Specifies the number of cores for each parallel process to use for shared-memory threading. (This is in addition to the OMP_NUM_THREADS environment variable if you are using OpenMP for your shared memory programming.) The default on ARCHER is 1.
-S [parallel processes per NUMA region]
Specifies the number of distributed memory parallel processes to place on each NUMA region (each ARCHER compute node is composed of 2 NUMA regions with 12 physical cores each). For mixed-mode jobs (for example, using MPI and OpenMP) it is typically be desirable to use this flag to place parallel processes on separate NUMA regions so that shared-memory threads in the same team access the same local memory. The default on ARCHER is the smaller of 12 (physical cores per NUMA region) and the total parallel processes specified by the -n option.
-j [hyperthreads]
Specifies the number of Intel HyperThreads to use for each physical core. Valid values for this are 0, 1 or 2. 0 indicates that all available HyperThreads should be used and hence is equivalent to 2 on ARCHER. The default is 1 and this should give the best performance for most codes on ARCHER.

Please use man aprun and aprun -h to query further options.

5.4.3 Task affinity for "unpacked" jobs

If you are running unpacked or hybrid distributed-/shared-memory jobs then the placement of parallel process and threads onto cores within a node can have a large effect on the performance of your code.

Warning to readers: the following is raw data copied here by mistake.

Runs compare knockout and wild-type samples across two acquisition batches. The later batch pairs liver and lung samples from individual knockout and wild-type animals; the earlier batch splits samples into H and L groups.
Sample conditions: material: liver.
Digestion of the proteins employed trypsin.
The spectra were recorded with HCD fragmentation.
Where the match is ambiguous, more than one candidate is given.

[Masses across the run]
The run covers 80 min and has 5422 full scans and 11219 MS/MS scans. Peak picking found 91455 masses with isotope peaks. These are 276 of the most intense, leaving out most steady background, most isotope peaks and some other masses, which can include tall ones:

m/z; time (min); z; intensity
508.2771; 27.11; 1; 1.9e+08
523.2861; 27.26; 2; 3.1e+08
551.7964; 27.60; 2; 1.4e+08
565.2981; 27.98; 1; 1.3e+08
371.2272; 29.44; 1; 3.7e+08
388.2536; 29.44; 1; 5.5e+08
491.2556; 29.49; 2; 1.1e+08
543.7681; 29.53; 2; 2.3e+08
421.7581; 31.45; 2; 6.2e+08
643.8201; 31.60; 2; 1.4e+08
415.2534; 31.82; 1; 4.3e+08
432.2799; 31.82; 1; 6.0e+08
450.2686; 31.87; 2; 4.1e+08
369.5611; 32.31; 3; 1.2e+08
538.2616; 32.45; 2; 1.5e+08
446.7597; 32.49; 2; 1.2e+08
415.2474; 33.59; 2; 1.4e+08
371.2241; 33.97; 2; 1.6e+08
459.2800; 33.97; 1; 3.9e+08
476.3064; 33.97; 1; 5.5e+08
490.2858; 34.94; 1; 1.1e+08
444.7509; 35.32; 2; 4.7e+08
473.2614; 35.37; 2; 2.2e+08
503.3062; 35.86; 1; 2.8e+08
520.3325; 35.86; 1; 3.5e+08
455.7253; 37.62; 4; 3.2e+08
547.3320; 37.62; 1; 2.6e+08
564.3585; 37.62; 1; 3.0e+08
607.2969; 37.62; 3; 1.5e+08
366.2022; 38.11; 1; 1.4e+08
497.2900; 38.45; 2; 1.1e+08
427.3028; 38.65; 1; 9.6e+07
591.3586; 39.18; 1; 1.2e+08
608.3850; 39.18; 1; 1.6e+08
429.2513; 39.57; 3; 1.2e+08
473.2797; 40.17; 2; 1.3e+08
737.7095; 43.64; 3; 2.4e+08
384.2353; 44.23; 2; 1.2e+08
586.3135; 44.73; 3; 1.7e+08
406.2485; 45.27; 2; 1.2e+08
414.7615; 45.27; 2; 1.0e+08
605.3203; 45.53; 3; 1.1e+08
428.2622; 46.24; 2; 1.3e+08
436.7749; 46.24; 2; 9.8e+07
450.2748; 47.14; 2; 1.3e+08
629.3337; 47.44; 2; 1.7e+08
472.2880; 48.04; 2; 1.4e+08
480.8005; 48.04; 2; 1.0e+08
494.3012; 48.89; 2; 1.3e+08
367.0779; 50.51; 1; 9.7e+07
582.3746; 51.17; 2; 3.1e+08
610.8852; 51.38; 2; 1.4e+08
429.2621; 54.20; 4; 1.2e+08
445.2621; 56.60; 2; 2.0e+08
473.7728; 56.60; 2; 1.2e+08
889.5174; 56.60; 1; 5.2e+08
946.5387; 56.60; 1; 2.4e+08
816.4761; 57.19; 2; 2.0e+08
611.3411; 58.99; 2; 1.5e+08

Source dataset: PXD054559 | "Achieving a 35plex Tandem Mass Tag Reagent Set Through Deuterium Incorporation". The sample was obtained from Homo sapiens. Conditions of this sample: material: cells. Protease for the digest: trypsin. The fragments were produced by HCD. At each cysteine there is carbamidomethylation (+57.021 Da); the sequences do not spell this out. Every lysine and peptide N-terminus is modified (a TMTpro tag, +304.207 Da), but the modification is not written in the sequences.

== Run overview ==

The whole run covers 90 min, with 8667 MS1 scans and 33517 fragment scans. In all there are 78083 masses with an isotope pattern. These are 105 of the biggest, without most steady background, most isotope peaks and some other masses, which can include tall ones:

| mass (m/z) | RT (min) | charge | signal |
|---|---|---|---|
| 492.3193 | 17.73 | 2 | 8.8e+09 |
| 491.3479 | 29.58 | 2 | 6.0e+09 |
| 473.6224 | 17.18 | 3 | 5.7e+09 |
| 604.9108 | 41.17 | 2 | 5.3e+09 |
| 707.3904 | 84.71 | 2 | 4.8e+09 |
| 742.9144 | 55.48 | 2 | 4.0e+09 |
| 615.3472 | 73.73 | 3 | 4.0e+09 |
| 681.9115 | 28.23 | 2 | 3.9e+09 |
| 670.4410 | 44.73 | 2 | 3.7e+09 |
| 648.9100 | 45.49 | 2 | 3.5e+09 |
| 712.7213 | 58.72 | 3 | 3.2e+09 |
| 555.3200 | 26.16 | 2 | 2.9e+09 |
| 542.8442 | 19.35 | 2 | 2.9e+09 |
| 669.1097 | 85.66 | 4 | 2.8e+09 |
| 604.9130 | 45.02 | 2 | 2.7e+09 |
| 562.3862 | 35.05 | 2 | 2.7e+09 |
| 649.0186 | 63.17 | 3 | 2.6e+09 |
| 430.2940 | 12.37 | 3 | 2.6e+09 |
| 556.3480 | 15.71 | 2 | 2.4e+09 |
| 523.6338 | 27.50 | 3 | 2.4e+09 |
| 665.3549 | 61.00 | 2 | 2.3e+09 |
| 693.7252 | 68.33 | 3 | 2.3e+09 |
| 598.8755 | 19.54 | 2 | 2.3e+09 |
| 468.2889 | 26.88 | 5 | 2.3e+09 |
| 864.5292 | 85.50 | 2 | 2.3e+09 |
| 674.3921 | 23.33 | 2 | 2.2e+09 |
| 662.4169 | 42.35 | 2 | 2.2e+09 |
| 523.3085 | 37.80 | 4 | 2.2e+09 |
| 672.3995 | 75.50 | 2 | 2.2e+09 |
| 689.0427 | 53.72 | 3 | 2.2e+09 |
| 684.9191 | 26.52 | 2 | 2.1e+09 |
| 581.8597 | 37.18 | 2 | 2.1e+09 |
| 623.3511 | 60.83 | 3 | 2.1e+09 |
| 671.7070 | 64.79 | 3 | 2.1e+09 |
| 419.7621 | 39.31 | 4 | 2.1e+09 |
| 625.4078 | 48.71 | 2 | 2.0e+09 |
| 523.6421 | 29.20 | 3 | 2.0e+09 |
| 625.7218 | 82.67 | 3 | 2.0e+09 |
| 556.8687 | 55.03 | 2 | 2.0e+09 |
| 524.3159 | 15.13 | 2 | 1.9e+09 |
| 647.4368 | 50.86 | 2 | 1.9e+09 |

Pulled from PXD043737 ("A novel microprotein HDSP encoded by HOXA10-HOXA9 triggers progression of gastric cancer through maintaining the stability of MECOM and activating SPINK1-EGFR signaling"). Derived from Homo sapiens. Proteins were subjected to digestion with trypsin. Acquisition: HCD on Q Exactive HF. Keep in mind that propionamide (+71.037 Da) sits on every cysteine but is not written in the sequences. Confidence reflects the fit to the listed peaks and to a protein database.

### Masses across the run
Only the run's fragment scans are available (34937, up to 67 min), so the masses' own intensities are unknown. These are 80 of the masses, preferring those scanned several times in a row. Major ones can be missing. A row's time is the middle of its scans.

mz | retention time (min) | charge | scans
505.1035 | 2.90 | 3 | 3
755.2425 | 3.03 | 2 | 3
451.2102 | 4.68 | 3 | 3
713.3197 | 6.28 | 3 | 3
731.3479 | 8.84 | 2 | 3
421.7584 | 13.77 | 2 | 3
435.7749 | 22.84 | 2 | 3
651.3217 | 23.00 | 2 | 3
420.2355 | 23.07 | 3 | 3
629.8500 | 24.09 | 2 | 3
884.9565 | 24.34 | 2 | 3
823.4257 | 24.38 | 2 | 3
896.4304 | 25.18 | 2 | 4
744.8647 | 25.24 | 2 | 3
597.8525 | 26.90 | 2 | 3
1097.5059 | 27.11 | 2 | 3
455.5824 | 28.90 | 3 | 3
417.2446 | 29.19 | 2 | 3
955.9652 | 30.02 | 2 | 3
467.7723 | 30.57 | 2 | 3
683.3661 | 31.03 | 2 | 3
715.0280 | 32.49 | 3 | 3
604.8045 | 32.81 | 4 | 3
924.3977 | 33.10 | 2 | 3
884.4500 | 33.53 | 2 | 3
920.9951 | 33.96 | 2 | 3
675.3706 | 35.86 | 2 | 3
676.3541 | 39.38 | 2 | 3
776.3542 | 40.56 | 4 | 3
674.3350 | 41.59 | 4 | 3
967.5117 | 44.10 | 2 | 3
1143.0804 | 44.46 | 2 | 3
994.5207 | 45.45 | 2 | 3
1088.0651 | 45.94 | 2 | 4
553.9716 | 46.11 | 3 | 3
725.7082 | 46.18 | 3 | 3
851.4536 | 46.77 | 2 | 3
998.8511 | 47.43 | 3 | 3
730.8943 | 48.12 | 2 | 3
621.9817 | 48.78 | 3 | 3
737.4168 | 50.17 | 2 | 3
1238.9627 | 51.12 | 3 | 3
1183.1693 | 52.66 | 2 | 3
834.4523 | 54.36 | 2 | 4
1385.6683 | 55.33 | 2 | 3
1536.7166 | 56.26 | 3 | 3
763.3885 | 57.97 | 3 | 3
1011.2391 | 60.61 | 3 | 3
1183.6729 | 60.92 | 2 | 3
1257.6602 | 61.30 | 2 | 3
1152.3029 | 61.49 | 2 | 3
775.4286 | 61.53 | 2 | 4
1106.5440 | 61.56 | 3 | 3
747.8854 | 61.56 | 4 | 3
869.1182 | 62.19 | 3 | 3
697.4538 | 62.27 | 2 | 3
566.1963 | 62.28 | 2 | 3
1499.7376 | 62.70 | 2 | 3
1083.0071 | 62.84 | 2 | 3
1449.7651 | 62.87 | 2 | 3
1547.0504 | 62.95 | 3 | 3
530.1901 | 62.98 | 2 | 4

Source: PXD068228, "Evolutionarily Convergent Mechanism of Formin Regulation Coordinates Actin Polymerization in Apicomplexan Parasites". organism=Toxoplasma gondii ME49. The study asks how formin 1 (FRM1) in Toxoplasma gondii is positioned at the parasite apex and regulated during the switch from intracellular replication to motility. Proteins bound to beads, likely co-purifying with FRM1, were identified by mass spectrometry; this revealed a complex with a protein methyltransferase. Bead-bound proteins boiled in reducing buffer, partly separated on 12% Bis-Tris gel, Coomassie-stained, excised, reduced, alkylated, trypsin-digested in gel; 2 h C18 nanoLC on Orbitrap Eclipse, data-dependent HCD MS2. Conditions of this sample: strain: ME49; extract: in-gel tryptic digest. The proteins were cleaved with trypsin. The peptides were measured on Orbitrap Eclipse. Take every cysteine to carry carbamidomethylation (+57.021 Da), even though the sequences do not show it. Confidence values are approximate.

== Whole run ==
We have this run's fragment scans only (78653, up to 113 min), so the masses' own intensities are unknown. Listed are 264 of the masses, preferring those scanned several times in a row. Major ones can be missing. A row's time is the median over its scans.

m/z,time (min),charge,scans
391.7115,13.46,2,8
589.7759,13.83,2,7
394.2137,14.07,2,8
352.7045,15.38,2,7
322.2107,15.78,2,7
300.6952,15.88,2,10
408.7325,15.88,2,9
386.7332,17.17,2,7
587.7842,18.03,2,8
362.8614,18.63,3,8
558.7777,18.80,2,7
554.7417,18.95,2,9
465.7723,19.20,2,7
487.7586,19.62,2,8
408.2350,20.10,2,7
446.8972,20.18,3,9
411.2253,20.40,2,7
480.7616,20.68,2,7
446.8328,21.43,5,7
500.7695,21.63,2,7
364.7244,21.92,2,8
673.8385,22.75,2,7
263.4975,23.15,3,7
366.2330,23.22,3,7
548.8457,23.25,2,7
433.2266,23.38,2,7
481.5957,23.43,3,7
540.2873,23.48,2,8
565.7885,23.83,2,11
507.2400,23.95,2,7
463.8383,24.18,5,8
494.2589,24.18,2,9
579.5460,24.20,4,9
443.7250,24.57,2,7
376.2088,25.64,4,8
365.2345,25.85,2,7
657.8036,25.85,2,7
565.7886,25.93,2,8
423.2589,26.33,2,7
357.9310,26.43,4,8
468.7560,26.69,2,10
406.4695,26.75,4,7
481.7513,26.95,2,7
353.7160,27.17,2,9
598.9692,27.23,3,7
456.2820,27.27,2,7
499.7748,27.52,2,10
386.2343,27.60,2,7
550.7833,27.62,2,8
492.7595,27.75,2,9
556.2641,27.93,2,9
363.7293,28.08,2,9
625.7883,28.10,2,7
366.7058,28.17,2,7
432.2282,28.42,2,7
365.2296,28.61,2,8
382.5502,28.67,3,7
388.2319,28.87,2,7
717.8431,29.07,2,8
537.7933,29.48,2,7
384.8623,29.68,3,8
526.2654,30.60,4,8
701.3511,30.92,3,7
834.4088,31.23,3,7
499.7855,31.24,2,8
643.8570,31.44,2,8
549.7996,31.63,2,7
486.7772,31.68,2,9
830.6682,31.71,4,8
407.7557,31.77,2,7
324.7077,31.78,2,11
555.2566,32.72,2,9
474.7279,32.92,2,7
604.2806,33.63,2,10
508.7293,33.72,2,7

The placement of processes and threads is controlled aprun options. Examples of these options are provided in the sections below.

The ARCHER Best Practice Guide has a detailed discussion of the issues surrounding process/thread placement and how to control these using the aprun command.

Important: You have to change into a subdirectory of /work (your workspace), before calling aprun , i.e. before submitting your job script . If your submission directory (where you issued the qsub command) is part of /work , you can use the environment variable $PBS_O_WORKDIR , in the way shown above, to change into the required directory.

5.4.4 Example: job submission script for MPI parallel job

A simple MPI job submission script to submit a job using 64 compute nodes (maximum of 1536 physical cores) for 20 minutes would look like:

#!/bin/bash --login

# PBS job options (name, compute nodes (each node has 24 cores), job time)
# PBS -N is the job name (e.g. Example_MPI_Job)
#PBS -N Example_MPI_Job
# PBS -l select is the number of nodes requested (e.g. 64 nodes=1536 cores)
#PBS -l select=64
# PBS -l walltime, maximum walltime allowed (e.g. 20 minutes)
#PBS -l walltime=00:20:00

# Replace [budget code] below with your project code (e.g. t01)
#PBS -A [budget code]

# Make sure any symbolic links are resolved to absolute path
export PBS_O_WORKDIR=$(readlink -f $PBS_O_WORKDIR)               

# Change to the directory that the job was submitted from
# (remember this should be on the /work filesystem)
cd $PBS_O_WORKDIR

# Set the number of threads to 1
#   This prevents any system libraries from automatically 
#   using threading.
export OMP_NUM_THREADS=1

# Launch the parallel job
#   Using 1536 MPI processes and 24 MPI processes per node
aprun -n 1536 ./my_mpi_executable.x arg1 arg2 > my_stdout.txt 2> my_stderr.txt

This will run your executable "my_mpi_executable.x" in parallel on 1536 MPI processes. PBS will allocate 64 nodes to your job and place 24 MPI processes on each node (one per physical core).

See above for a detailed discussion of the different PBS options

5.4.5 Example: job submission script for MPI parallel job on large memory nodes

A simple MPI job submission script to submit a job using 64 large memory compute nodes (with 128 GB of memory per node) for 20 minutes would look like: